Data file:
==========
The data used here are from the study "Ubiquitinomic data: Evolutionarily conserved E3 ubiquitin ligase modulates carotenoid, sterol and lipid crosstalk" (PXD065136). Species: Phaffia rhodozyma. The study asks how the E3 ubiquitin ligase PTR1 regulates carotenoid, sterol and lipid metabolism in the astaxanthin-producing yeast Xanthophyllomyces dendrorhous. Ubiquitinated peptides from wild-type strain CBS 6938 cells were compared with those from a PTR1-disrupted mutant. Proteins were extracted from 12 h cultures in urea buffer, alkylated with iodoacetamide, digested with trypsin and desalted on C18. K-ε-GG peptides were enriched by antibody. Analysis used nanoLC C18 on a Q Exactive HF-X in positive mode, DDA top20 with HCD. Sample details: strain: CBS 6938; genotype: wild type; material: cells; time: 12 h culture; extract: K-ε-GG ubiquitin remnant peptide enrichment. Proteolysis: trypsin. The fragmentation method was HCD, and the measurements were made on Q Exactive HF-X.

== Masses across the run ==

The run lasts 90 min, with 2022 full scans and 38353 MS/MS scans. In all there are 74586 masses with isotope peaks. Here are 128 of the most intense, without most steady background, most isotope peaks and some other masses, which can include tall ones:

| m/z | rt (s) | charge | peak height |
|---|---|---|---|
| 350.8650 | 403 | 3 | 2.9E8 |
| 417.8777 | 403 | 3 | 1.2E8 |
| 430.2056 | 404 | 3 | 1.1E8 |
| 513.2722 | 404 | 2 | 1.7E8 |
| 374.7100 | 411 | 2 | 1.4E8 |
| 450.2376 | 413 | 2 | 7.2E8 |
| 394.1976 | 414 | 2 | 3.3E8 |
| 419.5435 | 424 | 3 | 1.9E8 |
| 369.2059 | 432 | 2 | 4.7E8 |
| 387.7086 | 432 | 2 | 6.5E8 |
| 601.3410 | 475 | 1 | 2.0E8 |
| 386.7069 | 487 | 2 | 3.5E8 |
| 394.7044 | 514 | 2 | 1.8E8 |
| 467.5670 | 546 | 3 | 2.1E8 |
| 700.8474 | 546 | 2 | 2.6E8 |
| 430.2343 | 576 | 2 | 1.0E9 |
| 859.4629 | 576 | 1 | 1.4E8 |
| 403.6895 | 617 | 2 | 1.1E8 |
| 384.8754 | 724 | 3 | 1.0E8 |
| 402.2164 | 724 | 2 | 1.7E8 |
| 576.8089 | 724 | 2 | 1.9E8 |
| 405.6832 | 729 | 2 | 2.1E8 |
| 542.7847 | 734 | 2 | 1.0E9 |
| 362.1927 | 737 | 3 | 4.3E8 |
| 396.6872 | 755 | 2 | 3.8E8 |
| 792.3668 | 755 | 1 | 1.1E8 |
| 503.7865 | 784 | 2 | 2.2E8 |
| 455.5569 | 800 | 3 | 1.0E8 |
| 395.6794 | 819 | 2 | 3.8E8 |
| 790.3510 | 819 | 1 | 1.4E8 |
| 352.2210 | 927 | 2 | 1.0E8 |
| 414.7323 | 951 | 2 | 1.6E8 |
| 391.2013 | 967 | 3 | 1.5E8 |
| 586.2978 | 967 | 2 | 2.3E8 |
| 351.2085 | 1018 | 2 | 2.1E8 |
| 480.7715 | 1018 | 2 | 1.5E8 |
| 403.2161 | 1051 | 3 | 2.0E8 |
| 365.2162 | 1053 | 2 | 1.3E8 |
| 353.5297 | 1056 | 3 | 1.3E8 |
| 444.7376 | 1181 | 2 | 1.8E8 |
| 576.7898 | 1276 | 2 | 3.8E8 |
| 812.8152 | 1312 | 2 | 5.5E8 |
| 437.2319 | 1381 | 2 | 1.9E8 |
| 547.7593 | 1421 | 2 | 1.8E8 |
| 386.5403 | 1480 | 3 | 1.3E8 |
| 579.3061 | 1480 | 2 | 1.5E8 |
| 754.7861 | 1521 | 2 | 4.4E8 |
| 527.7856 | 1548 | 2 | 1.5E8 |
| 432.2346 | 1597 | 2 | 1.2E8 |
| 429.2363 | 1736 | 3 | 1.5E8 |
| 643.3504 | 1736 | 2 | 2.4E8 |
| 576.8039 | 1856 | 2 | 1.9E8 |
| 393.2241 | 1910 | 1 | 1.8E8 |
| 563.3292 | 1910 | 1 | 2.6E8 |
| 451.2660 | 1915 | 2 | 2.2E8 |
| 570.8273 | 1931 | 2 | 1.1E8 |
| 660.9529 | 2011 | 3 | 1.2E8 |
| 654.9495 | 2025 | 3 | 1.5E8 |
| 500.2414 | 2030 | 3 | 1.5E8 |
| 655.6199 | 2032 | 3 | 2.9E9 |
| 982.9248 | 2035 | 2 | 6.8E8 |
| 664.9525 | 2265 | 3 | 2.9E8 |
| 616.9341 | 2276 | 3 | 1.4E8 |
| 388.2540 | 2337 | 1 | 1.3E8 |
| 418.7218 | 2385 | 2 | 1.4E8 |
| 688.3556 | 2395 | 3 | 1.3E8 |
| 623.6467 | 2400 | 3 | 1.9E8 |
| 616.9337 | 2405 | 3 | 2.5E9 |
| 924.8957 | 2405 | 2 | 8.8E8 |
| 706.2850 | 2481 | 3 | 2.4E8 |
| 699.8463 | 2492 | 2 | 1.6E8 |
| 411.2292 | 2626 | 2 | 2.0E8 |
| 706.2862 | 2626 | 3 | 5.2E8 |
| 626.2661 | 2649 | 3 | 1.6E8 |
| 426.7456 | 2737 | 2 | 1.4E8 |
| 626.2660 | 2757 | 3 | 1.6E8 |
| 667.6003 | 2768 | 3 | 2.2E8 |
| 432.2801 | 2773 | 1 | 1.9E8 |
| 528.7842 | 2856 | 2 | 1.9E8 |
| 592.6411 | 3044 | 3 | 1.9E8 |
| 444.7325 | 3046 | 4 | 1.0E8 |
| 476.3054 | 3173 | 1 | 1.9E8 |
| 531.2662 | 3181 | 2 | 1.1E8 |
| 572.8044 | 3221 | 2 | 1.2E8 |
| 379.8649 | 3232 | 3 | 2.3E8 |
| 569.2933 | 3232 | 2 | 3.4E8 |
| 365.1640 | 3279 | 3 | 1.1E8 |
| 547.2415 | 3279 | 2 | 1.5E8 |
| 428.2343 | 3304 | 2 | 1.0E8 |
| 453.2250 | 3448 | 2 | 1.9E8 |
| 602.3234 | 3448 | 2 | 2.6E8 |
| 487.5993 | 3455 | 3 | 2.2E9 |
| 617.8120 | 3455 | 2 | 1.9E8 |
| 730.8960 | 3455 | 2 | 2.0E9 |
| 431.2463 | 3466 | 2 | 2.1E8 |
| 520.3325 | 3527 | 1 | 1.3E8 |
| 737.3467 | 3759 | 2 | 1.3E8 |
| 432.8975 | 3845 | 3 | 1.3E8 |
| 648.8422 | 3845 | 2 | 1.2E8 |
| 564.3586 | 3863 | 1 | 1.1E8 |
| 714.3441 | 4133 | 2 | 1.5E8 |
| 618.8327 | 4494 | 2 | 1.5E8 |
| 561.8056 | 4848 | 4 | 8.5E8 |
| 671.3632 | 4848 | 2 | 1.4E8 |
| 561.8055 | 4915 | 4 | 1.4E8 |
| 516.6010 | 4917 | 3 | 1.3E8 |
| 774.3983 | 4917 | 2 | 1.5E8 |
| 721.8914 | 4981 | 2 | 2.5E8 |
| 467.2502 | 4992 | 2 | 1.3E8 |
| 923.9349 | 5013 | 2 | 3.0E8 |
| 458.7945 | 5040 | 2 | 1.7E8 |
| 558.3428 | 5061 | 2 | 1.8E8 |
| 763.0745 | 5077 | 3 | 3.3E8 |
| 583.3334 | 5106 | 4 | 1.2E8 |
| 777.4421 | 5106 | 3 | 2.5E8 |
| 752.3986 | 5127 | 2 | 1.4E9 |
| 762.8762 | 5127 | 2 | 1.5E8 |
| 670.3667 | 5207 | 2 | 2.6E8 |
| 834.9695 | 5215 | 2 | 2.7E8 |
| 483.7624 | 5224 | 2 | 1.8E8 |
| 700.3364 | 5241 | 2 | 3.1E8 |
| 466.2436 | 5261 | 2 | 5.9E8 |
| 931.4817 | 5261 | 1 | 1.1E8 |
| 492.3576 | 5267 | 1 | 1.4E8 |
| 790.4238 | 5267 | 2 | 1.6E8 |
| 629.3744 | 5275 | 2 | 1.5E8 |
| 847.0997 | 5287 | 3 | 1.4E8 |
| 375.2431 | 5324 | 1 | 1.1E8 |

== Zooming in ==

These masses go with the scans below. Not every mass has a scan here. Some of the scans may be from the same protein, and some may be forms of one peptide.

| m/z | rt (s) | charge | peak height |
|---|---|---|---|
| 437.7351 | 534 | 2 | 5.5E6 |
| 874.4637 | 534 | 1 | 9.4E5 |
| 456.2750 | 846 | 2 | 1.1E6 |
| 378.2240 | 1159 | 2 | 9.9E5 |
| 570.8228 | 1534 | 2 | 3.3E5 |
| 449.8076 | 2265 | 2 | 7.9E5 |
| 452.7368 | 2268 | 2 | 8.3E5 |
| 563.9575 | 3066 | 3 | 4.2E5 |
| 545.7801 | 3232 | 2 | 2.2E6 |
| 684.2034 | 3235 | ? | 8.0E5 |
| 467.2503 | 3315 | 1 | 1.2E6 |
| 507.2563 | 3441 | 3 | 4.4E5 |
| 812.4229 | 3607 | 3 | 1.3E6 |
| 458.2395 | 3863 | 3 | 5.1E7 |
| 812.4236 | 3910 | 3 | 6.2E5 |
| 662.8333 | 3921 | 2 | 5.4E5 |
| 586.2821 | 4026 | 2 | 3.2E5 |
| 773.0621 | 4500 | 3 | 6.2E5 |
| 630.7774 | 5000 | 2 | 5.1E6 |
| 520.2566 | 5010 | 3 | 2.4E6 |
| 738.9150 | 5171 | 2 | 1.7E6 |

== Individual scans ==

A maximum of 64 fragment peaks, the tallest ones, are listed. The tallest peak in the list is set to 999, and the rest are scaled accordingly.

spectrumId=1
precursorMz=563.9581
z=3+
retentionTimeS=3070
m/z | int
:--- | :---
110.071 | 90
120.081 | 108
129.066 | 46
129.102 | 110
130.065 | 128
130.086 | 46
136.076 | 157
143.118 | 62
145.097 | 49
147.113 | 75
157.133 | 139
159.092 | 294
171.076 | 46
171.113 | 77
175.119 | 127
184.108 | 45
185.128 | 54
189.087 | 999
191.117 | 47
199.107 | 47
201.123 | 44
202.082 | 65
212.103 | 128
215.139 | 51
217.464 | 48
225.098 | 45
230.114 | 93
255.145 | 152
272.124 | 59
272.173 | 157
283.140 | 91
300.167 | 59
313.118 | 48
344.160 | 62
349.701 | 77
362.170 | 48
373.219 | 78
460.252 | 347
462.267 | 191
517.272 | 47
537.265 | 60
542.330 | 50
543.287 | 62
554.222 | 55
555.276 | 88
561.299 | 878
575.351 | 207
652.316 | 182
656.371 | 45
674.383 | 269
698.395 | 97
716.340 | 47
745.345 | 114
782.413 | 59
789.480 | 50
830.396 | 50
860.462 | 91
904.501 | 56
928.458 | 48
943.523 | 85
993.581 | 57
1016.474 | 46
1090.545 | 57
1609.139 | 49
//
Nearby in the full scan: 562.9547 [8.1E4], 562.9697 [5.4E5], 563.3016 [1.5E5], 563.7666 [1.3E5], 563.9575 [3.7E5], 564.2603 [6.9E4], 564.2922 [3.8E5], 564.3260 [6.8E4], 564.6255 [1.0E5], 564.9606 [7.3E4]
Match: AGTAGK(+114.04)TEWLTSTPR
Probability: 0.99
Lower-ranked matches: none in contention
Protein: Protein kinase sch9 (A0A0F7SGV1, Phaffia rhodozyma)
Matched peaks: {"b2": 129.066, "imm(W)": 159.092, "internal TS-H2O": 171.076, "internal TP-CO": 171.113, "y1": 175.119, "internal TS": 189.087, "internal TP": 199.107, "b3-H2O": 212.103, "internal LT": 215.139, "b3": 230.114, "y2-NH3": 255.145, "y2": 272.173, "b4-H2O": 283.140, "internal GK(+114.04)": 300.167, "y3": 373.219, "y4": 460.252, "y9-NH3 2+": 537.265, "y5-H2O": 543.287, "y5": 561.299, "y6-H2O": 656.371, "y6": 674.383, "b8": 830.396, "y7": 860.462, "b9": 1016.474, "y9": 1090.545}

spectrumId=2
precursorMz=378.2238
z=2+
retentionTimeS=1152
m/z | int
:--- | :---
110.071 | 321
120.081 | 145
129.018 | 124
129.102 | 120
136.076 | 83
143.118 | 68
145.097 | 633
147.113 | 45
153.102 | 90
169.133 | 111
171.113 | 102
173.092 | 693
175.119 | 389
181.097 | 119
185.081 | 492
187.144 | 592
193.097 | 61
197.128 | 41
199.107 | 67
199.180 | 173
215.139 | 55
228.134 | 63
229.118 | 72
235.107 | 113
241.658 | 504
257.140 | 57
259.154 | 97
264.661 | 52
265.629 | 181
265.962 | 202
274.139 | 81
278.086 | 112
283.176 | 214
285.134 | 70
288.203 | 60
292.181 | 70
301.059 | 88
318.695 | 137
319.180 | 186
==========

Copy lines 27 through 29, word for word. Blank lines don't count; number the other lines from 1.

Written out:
| 405.6832 | 729 | 2 | 2.1E8 |
| 542.7847 | 734 | 2 | 1.0E9 |
| 362.1927 | 737 | 3 | 4.3E8 |